Maitland -- Colonial Properties Trust bought the 901 Maitland Building for more than $16.5 million. The nearly 156,000-sq.-ft. property is home to Lucent Technologies, Prudential Insurance and Chase Mortgage. Colonial Properties now owns about $400 million worth of property in central Florida, including 750,000 square feet of office space, 2.2 million square feet of retail space and 2,200 apartments.
Melbourne -- Harris Corp. (NYSE-HRS) says the communication system it developed played a key role in the successful test of a new missile defense system. The March 15 test in the Marshall Islands was part of a six-year, $70-million contract Harris has with TRW Inc. to develop the components.
Florida Today and WKMG-Channel 6, the Orlando CBS affiliate, are teaming up to cover events in Brevard County. The TV station will air some reports from the Florida Today newsroom and will rely on the newspaper's reporters to enhance its coverage of the space program. Financial terms were not released.
Orlando -- Home Depot bought a 15-acre lot at the high-profile intersection of Lee Road and I-4, where the company plans to build a 110,000-sq.-ft. store. Home Depot paid more than $772,000 an acre.
The greater Orlando Aviation Authority planned to finalize a $143-million bond issue by late May to support several projects, including construction of the airport's fourth runway and the south terminal expansion.
Enterprise Florida and the Czech Republic have signed an agreement to share market information and business leads.
Huge crowds over spring break and the Easter weekend forced the major Orlando-area theme parks to close their parking lots and stop letting in visitors. Universal Orlando reported attendance at its two parks climbed to record levels on several days. Disney World's 12,000-car parking lot was filled to capacity more than once, and waits for several rides exceeded two hours. SeaWorld resorted to busing visitors from remote parking lots. Taking it as a sign that the tourism slump was easing, Disney said it would hire about 700 workers immediately.
Lockheed Martin sold a 22-acre tract in east Orlando for $2.23 million to Woodland Lakes Apartments LLC, a subsidiary of Jacksonville's Group IV Properties Inc. The sale was the fourth in the area in little over a year by Lockheed Martin, which is selling 911 acres surrounding its east Orlando facility.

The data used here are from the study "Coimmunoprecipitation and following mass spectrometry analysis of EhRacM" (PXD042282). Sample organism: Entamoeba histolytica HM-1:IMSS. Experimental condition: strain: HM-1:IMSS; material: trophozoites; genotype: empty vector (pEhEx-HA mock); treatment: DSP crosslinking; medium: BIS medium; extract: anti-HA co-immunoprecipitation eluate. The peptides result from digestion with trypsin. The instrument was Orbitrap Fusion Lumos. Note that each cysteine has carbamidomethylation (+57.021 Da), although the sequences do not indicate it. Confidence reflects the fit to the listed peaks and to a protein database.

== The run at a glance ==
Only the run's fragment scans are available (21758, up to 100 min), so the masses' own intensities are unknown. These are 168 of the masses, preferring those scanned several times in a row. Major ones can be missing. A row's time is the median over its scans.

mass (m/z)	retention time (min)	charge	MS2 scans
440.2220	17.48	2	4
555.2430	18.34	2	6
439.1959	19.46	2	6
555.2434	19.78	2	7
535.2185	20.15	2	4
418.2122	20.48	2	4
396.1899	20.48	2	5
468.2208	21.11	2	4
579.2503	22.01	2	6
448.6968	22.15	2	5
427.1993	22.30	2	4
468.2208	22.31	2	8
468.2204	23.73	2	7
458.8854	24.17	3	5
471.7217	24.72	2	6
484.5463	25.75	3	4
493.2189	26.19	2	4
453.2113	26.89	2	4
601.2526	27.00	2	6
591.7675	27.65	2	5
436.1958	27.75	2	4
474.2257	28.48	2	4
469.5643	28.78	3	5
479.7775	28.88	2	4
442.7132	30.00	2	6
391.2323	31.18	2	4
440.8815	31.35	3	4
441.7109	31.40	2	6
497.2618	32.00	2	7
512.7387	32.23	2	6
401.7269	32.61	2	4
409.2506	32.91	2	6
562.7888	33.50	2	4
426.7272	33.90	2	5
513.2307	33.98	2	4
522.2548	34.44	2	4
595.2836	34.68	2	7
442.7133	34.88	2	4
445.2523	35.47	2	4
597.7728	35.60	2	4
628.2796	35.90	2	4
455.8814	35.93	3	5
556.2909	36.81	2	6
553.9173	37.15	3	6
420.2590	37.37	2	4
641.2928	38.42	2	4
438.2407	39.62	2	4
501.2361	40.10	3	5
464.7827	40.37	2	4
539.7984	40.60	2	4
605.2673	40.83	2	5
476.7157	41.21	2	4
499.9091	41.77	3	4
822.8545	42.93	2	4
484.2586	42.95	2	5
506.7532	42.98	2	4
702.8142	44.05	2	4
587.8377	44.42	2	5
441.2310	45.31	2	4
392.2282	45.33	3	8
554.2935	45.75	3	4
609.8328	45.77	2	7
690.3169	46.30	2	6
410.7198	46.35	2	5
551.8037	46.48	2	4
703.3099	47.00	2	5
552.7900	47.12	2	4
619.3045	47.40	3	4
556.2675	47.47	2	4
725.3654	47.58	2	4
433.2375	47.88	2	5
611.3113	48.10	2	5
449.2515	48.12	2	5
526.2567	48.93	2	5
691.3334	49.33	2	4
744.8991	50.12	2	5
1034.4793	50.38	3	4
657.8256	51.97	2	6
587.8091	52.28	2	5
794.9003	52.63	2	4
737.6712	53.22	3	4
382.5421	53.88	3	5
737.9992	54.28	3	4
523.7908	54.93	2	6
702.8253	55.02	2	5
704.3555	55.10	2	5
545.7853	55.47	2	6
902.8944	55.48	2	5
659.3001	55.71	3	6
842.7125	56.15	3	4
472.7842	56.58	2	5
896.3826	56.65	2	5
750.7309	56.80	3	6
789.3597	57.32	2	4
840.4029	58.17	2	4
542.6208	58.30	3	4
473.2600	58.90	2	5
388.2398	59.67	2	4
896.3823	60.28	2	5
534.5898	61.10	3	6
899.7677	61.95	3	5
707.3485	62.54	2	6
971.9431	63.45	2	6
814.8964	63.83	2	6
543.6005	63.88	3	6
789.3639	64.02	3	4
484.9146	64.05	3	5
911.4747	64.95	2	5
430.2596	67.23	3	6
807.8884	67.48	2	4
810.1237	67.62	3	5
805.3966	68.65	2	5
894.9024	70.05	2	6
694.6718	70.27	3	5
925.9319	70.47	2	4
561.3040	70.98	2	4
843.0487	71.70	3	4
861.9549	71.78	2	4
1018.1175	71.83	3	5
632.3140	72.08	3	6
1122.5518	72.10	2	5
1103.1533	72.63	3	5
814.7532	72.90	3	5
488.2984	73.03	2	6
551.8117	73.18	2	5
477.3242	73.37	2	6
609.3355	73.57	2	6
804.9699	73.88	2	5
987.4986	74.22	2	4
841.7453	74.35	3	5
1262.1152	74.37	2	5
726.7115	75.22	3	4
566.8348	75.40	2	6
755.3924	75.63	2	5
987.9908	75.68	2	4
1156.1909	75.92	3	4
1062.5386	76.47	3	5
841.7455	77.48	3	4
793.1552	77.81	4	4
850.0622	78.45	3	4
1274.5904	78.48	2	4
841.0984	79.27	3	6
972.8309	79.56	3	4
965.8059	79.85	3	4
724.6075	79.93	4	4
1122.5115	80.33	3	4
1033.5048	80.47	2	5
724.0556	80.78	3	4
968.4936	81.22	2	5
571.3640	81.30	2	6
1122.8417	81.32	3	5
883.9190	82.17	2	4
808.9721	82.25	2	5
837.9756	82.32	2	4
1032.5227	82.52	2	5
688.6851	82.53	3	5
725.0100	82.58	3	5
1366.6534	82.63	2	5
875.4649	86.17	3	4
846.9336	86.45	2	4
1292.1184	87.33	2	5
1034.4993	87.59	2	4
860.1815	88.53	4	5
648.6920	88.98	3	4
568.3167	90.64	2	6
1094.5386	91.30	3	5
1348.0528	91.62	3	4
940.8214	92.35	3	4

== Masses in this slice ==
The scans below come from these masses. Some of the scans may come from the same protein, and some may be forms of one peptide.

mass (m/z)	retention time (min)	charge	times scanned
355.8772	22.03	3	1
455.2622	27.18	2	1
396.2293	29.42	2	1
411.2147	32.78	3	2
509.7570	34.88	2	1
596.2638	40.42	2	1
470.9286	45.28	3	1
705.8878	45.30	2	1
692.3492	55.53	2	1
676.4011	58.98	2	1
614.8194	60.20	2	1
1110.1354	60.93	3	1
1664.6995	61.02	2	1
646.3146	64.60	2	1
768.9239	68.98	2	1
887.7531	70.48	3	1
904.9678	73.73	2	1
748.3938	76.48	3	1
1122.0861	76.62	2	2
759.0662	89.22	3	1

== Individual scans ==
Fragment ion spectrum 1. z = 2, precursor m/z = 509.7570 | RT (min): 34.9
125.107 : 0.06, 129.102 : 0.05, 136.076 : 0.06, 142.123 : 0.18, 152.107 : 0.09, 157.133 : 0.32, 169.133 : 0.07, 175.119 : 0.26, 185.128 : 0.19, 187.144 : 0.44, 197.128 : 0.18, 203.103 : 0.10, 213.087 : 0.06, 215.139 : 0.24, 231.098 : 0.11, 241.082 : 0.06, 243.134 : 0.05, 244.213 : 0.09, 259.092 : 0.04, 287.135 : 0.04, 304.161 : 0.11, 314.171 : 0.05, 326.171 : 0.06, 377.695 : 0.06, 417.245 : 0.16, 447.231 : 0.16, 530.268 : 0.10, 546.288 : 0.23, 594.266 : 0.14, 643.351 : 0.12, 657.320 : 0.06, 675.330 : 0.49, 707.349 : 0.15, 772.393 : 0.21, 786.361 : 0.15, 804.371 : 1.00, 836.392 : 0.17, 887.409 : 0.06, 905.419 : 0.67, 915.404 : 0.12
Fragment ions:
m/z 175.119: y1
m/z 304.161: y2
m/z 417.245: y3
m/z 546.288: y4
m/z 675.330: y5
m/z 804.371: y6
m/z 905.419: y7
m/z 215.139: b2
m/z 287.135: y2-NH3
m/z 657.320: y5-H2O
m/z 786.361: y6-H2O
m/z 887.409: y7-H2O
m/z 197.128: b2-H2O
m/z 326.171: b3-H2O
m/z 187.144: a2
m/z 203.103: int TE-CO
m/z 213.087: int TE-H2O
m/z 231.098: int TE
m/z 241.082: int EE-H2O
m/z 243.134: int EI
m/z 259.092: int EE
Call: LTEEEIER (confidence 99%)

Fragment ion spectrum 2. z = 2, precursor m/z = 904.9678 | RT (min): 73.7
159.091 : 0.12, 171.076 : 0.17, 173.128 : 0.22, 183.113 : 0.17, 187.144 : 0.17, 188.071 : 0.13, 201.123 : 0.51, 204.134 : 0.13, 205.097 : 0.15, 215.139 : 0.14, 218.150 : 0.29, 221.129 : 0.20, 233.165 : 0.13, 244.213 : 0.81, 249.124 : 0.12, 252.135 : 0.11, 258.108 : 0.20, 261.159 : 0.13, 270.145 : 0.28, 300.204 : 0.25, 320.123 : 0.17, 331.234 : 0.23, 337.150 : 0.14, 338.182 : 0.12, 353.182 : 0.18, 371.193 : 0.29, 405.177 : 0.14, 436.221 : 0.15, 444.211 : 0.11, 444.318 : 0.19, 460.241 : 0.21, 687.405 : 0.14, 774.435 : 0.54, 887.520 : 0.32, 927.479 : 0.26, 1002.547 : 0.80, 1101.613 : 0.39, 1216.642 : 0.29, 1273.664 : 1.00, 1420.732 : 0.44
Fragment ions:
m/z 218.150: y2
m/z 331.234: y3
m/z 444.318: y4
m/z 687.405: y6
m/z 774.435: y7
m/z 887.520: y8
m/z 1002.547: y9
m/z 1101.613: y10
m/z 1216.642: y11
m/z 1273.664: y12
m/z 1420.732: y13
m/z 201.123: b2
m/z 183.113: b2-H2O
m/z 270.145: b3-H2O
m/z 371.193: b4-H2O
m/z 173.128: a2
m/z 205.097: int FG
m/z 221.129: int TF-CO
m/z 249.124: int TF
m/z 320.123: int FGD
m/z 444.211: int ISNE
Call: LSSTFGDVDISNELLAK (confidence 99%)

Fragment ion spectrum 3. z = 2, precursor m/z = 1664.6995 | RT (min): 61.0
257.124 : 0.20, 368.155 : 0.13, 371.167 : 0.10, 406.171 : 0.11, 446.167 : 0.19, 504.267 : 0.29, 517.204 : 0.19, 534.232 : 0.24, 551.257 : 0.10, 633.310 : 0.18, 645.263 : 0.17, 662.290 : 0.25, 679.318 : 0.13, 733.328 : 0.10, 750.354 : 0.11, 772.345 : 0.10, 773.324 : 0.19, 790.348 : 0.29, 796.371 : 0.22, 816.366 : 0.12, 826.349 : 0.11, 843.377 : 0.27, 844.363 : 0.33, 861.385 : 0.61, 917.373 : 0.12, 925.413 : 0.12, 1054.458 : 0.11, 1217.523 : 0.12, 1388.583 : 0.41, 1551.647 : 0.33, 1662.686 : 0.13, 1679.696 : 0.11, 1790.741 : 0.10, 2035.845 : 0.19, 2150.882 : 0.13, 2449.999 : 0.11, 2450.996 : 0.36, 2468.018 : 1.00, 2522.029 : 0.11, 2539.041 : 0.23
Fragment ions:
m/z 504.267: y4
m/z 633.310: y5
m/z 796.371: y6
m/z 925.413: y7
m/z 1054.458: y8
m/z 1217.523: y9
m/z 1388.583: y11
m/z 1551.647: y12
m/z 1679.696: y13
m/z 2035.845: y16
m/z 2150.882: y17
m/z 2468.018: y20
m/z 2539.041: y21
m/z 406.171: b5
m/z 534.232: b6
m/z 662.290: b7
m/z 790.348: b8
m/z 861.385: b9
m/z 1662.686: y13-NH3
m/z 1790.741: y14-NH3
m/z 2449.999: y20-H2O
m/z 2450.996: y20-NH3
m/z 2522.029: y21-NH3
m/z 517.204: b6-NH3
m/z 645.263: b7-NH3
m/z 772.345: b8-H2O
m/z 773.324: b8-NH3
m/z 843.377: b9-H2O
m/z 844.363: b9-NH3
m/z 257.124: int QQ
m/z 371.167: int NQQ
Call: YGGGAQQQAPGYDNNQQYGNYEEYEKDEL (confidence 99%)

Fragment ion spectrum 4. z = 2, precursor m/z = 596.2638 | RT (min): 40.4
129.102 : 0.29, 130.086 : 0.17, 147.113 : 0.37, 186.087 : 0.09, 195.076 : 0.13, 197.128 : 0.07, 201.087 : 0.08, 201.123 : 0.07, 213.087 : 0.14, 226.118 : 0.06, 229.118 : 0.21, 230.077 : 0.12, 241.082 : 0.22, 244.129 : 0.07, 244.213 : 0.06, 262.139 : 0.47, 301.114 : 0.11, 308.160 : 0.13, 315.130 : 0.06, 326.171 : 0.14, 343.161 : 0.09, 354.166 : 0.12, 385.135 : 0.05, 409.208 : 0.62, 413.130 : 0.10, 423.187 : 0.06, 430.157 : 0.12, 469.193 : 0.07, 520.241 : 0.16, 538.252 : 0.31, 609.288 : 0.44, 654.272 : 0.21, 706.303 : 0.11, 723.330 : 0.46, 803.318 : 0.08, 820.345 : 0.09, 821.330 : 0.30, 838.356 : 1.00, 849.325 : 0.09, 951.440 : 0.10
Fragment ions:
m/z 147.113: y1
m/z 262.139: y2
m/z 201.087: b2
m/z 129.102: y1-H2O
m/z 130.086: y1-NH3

Olympic speed-skating medalist and Orlando resident Derek Parra has signed a sponsorship deal with Big Bear Mountain Water, which is owned and operated by the Serrano Mission Indians of Highland, Calif. The Orlando Sentinel reported the deal to be "well into six figures."
United Heritage Bank and Lake Mary's Community National Bank of Mid-Florida plan to merge, creating United Community Bancshares of Florida Inc., through a stock swap. If approved by shareholders and regulators, the two banks would continue to operate independently but would service each other's customers. Community National reported assets of $77.1 million at the end of 2001, and United Heritage had assets of $79.1 million.
Planet Hollywood International (OTC-PHWDQ.PK), which filed for Chapter 11 bankruptcy protection in the wake of the Sept. 11 hijackings, says its reorganization plan is taking longer than expected because of ongoing negotiations with creditors. The company was granted an extension, but other restaurant companies are impatiently waiting to present their own plans for reorganizing Planet Hollywood.
Osceola County -- Twenty-one hotels and motels missed paying their property taxes by the April 1 deadline, blaming the travel slump for their problems.
Orange County Extends Home-buying Program to Nurses
ORANGE COUNTY -- To help combat a serious teacher shortage in the Orlando area, Orange County government for the past year has offered down-payment assistance to teachers buying first homes in the county. Now, county commissioners have extended that program to nurses, also in dangerously short supply statewide. Nearly 16% of nursing positions across Florida went unfilled last year ["Healing Hands," November 2001]. All nurses, as well as home-health aides, paramedics and EMTs, can qualify for up to $7,500 in down-payment assistance if they're buying a first home in the county. If they continue to work in the county for five years, the debt is forgiven.